States are also the bat­tle­ground for com­pet­ing vi­sions of the ACA. But where in­di­vid­ual states land may look more nu­anced.

Maura Cal­syn, man­ag­ing di­rec­tor of health pol­icy for the lib­eral Cen­ter for Amer­i­can Progress, is track­ing mea­sures that com­bat what ACA sup­port­ers deem “sab­o­tage” by the Trump ad­min­is­tra­tion: state-by-state restora­tion of the in­di­vid­ual man­date (as the Dis­trict of Columbia, New Jersey and Ver­mont have done), rein­sur­ance and state curbs on short-term plans. “Other pieces are the cuts to nav­i­ga­tors and out­reach pro­grams, and the short­ened open-en­roll­ment pe­ri­ods,” she said.

On the con­ser­va­tive side, a lot of hopes hinge on the ad­min­is­tra­tion’s 1332 state in­no­va­tion waivers as a driver for cre­ativ­ity. “To make the mar­kets work, you have to pur­sue dif­fer­ent strate­gies,” said Doug Badger of the con­ser­va­tive Her­itage Foun­da­tion. “Why not give states max­i­mum flex­i­bil­ity to try dif­fer­ent things?”

Con­gres­sional shift?

Democrats could eas­ily as­sume the man­tle of power in the House. (It’s much more un­likely in the Se­nate.)

That means over­sight. Key Democrats are clear they will pum­mel the Trump ad­min­is­tra­tion with sub­poe­nas to scru­ti­nize ev­ery­thing from Med­ic­aid work re­quire­ments, cuts to mar­ket­ing fund­ing for the ACA’s open en­roll­ment and nav­i­ga­tor pro­grams, and HHS’ role in the mi­grant chil­dren’s de­ten­tion cri­sis.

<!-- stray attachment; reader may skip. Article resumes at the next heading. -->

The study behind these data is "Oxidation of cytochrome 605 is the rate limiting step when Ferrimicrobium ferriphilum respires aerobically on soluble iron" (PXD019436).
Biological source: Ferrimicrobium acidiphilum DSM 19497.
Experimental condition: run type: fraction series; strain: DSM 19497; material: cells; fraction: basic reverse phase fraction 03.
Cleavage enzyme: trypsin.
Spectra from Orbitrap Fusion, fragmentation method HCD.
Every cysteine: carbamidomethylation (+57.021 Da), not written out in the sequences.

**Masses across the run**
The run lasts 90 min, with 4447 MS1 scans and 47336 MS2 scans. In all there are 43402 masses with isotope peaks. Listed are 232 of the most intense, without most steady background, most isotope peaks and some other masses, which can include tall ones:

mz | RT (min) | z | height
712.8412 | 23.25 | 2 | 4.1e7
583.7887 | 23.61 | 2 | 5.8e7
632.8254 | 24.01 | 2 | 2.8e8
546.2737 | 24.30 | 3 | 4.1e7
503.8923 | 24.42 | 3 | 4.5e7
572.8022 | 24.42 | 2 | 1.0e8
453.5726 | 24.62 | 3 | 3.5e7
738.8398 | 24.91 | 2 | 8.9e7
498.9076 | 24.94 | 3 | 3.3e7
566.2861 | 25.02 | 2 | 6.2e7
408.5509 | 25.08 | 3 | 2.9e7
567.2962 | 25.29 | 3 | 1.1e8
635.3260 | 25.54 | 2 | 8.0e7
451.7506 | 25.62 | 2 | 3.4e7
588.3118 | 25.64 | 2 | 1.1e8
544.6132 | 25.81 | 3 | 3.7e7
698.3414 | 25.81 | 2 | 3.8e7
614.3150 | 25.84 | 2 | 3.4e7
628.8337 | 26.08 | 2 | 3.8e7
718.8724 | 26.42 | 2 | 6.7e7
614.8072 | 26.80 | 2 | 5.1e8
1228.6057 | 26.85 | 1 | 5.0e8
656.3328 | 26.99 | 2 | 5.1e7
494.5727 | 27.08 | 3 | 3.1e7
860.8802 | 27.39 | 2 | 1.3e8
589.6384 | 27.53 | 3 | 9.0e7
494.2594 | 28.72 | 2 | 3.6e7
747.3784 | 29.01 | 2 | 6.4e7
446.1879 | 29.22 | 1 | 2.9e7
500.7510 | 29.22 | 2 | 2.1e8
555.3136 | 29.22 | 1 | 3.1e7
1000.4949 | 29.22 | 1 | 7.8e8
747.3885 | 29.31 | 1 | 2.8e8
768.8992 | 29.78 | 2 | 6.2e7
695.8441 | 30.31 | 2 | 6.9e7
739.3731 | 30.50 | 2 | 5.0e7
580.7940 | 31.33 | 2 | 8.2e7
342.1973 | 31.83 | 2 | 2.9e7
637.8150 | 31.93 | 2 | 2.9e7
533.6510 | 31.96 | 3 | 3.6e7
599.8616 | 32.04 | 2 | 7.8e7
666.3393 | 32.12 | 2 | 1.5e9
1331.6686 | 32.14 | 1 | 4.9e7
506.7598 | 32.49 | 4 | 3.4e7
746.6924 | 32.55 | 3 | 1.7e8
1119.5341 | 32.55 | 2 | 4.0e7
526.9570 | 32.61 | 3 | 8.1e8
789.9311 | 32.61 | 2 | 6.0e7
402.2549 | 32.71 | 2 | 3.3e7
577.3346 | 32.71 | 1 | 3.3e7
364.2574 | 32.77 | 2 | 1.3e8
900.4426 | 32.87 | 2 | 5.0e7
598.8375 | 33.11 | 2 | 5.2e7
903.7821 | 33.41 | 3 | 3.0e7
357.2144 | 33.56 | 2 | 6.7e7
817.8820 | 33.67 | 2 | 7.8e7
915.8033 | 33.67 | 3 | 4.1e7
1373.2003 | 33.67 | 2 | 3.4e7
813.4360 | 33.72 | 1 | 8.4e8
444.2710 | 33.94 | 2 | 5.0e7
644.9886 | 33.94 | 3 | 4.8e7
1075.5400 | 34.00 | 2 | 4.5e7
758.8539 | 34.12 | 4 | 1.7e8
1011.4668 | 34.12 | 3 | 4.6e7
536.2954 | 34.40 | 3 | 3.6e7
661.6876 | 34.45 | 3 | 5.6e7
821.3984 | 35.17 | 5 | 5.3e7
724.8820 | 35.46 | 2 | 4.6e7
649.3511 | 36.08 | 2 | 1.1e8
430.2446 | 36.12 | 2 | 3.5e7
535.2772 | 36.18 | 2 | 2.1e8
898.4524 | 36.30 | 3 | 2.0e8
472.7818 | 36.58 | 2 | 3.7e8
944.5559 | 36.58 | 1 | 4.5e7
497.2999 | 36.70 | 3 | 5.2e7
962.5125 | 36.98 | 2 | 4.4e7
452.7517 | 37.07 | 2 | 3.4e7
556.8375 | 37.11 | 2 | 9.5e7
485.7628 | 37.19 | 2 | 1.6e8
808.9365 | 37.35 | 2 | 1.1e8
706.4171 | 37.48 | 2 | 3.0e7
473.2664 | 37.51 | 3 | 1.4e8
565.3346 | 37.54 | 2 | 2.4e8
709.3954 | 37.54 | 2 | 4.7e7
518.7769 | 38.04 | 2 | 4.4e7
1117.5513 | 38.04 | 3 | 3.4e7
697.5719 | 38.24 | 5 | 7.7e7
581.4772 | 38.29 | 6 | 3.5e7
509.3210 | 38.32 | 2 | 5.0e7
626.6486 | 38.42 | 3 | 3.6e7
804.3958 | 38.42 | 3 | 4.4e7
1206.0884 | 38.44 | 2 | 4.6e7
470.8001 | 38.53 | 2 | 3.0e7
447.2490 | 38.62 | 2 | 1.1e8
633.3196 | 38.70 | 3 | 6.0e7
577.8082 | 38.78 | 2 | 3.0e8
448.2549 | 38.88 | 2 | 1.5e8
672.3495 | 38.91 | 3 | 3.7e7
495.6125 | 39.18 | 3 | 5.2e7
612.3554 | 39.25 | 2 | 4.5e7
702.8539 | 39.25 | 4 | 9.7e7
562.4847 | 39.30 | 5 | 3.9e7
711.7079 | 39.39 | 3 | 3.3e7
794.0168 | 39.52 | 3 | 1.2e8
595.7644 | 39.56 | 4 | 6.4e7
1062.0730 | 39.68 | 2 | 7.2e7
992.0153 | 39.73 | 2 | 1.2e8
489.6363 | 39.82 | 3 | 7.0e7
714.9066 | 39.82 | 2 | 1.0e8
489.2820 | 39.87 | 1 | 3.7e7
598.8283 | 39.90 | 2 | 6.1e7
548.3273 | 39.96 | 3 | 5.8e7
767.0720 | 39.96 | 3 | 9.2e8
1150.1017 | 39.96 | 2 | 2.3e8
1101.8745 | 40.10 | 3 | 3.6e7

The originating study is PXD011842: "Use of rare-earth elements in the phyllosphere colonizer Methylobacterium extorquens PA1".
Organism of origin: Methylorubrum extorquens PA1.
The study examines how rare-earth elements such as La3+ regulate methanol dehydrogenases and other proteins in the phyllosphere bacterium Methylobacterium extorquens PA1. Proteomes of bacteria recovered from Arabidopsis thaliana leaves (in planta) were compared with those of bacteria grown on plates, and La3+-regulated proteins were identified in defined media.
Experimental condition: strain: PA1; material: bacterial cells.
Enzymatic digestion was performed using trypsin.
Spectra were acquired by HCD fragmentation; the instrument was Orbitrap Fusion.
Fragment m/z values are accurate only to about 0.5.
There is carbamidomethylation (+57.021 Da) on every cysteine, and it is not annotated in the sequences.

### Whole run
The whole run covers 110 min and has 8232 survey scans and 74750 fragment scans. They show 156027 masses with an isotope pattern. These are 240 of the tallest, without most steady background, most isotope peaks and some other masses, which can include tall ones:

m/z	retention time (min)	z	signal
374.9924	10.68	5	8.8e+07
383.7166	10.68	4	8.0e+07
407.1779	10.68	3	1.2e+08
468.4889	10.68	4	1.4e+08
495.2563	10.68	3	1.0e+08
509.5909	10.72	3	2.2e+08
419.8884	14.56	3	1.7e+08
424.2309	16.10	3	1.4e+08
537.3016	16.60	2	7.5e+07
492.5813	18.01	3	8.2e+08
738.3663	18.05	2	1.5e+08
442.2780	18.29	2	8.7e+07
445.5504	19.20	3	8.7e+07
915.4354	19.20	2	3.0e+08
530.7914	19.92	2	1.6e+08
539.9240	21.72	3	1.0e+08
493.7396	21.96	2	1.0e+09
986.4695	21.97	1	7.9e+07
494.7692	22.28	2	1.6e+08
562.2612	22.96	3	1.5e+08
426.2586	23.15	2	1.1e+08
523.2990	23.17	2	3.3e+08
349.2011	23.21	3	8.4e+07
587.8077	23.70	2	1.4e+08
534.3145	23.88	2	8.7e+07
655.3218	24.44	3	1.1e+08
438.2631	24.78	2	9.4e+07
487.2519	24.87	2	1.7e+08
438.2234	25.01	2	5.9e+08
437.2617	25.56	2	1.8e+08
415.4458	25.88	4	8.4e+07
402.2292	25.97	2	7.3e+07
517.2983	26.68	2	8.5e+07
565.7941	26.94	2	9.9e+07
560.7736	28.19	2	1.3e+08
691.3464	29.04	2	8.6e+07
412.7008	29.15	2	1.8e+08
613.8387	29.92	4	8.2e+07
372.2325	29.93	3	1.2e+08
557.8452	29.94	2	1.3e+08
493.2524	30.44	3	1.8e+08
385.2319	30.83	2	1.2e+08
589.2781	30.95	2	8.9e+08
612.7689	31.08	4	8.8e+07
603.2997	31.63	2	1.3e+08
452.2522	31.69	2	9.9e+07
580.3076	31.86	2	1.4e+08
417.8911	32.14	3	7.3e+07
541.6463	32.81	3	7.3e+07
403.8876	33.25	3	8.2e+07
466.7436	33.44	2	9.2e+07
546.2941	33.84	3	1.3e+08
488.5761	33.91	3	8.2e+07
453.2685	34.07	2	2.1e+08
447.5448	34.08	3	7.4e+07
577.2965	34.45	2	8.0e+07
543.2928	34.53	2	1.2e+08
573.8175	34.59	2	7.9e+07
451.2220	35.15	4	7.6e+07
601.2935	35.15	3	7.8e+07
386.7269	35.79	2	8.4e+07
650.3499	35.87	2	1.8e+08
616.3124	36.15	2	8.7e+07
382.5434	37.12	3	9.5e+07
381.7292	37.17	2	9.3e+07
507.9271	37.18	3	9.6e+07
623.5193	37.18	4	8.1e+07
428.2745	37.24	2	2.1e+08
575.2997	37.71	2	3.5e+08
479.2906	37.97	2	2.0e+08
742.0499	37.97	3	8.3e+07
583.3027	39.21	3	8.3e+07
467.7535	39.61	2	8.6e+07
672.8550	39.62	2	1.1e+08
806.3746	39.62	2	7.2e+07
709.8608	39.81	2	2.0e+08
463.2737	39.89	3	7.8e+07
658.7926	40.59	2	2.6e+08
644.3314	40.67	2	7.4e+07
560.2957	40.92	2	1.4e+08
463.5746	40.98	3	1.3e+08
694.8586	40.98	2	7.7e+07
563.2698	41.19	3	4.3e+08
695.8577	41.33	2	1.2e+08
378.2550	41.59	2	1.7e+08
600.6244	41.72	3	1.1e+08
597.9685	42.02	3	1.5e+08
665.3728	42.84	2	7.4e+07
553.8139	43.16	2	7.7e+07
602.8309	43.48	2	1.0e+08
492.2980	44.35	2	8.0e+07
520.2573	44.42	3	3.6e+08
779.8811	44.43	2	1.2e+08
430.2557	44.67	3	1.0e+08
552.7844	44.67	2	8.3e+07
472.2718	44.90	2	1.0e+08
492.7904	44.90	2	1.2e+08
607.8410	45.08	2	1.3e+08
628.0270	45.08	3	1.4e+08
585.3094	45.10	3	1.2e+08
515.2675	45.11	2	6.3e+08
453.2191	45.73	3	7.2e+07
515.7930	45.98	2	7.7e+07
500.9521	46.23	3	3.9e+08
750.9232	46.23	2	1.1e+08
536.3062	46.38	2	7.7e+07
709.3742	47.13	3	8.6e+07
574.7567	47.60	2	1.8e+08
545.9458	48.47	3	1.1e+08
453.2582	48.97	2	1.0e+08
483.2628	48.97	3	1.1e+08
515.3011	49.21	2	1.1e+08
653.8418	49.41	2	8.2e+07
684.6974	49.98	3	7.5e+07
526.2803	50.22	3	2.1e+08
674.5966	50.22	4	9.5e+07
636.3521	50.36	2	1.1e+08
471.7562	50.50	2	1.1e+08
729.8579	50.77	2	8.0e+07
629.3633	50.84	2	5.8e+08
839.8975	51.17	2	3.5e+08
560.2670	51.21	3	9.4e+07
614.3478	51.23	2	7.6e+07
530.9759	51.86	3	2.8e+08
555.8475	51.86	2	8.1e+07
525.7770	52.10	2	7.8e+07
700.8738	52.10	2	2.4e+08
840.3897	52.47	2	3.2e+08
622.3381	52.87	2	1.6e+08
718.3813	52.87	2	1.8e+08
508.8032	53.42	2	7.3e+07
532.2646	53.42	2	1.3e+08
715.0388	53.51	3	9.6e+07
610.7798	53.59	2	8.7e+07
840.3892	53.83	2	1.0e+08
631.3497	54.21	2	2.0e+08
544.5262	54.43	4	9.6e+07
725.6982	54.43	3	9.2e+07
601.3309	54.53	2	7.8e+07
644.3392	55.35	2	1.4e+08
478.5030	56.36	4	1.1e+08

A Demo­cratic ma­jor­ity could also mean a seis­mic shift in the re­cent GOP House-driven mo­men­tum to re­form the 340B drug dis­count pro­gram, which has pit­ted hos­pi­tals against drug com­pa­nies in one of the most bit­ter lobby- ing wars on Capi­tol Hill. Democrats are largely on the side of hos­pi­tals as Repub­li­cans have pushed for stronger re­port­ing mea­sures and lim­its to how many pa­tients qual­ify for sig­nif­i­cant pre­scrip­tion drug dis­counts col­lected by the providers.

House Democrats are also sig­nal­ing will­ing­ness to work with the White House on low­er­ing drug costs, which is mak­ing man­u­fac­tur­ers ner­vous.

How­ever, as an­a­lysts from Height Cap­i­tal Mar­kets note, the Se­nate’s 60-vote thresh­old could block sig­nif­i­cant leg­isla­tive mea­sures.

For in­dus­try lob­by­ists who want to find a ve­hi­cle for their bills, next year’s ex­pi­ra­tion of dis­pro­por­tion­ate-share hos­pi­tal pay­ment cut de­lays as well as fund­ing for the U.S. ter­ri­to­ries likely mean that a health­care pack­age will be on the agenda for 2019. ●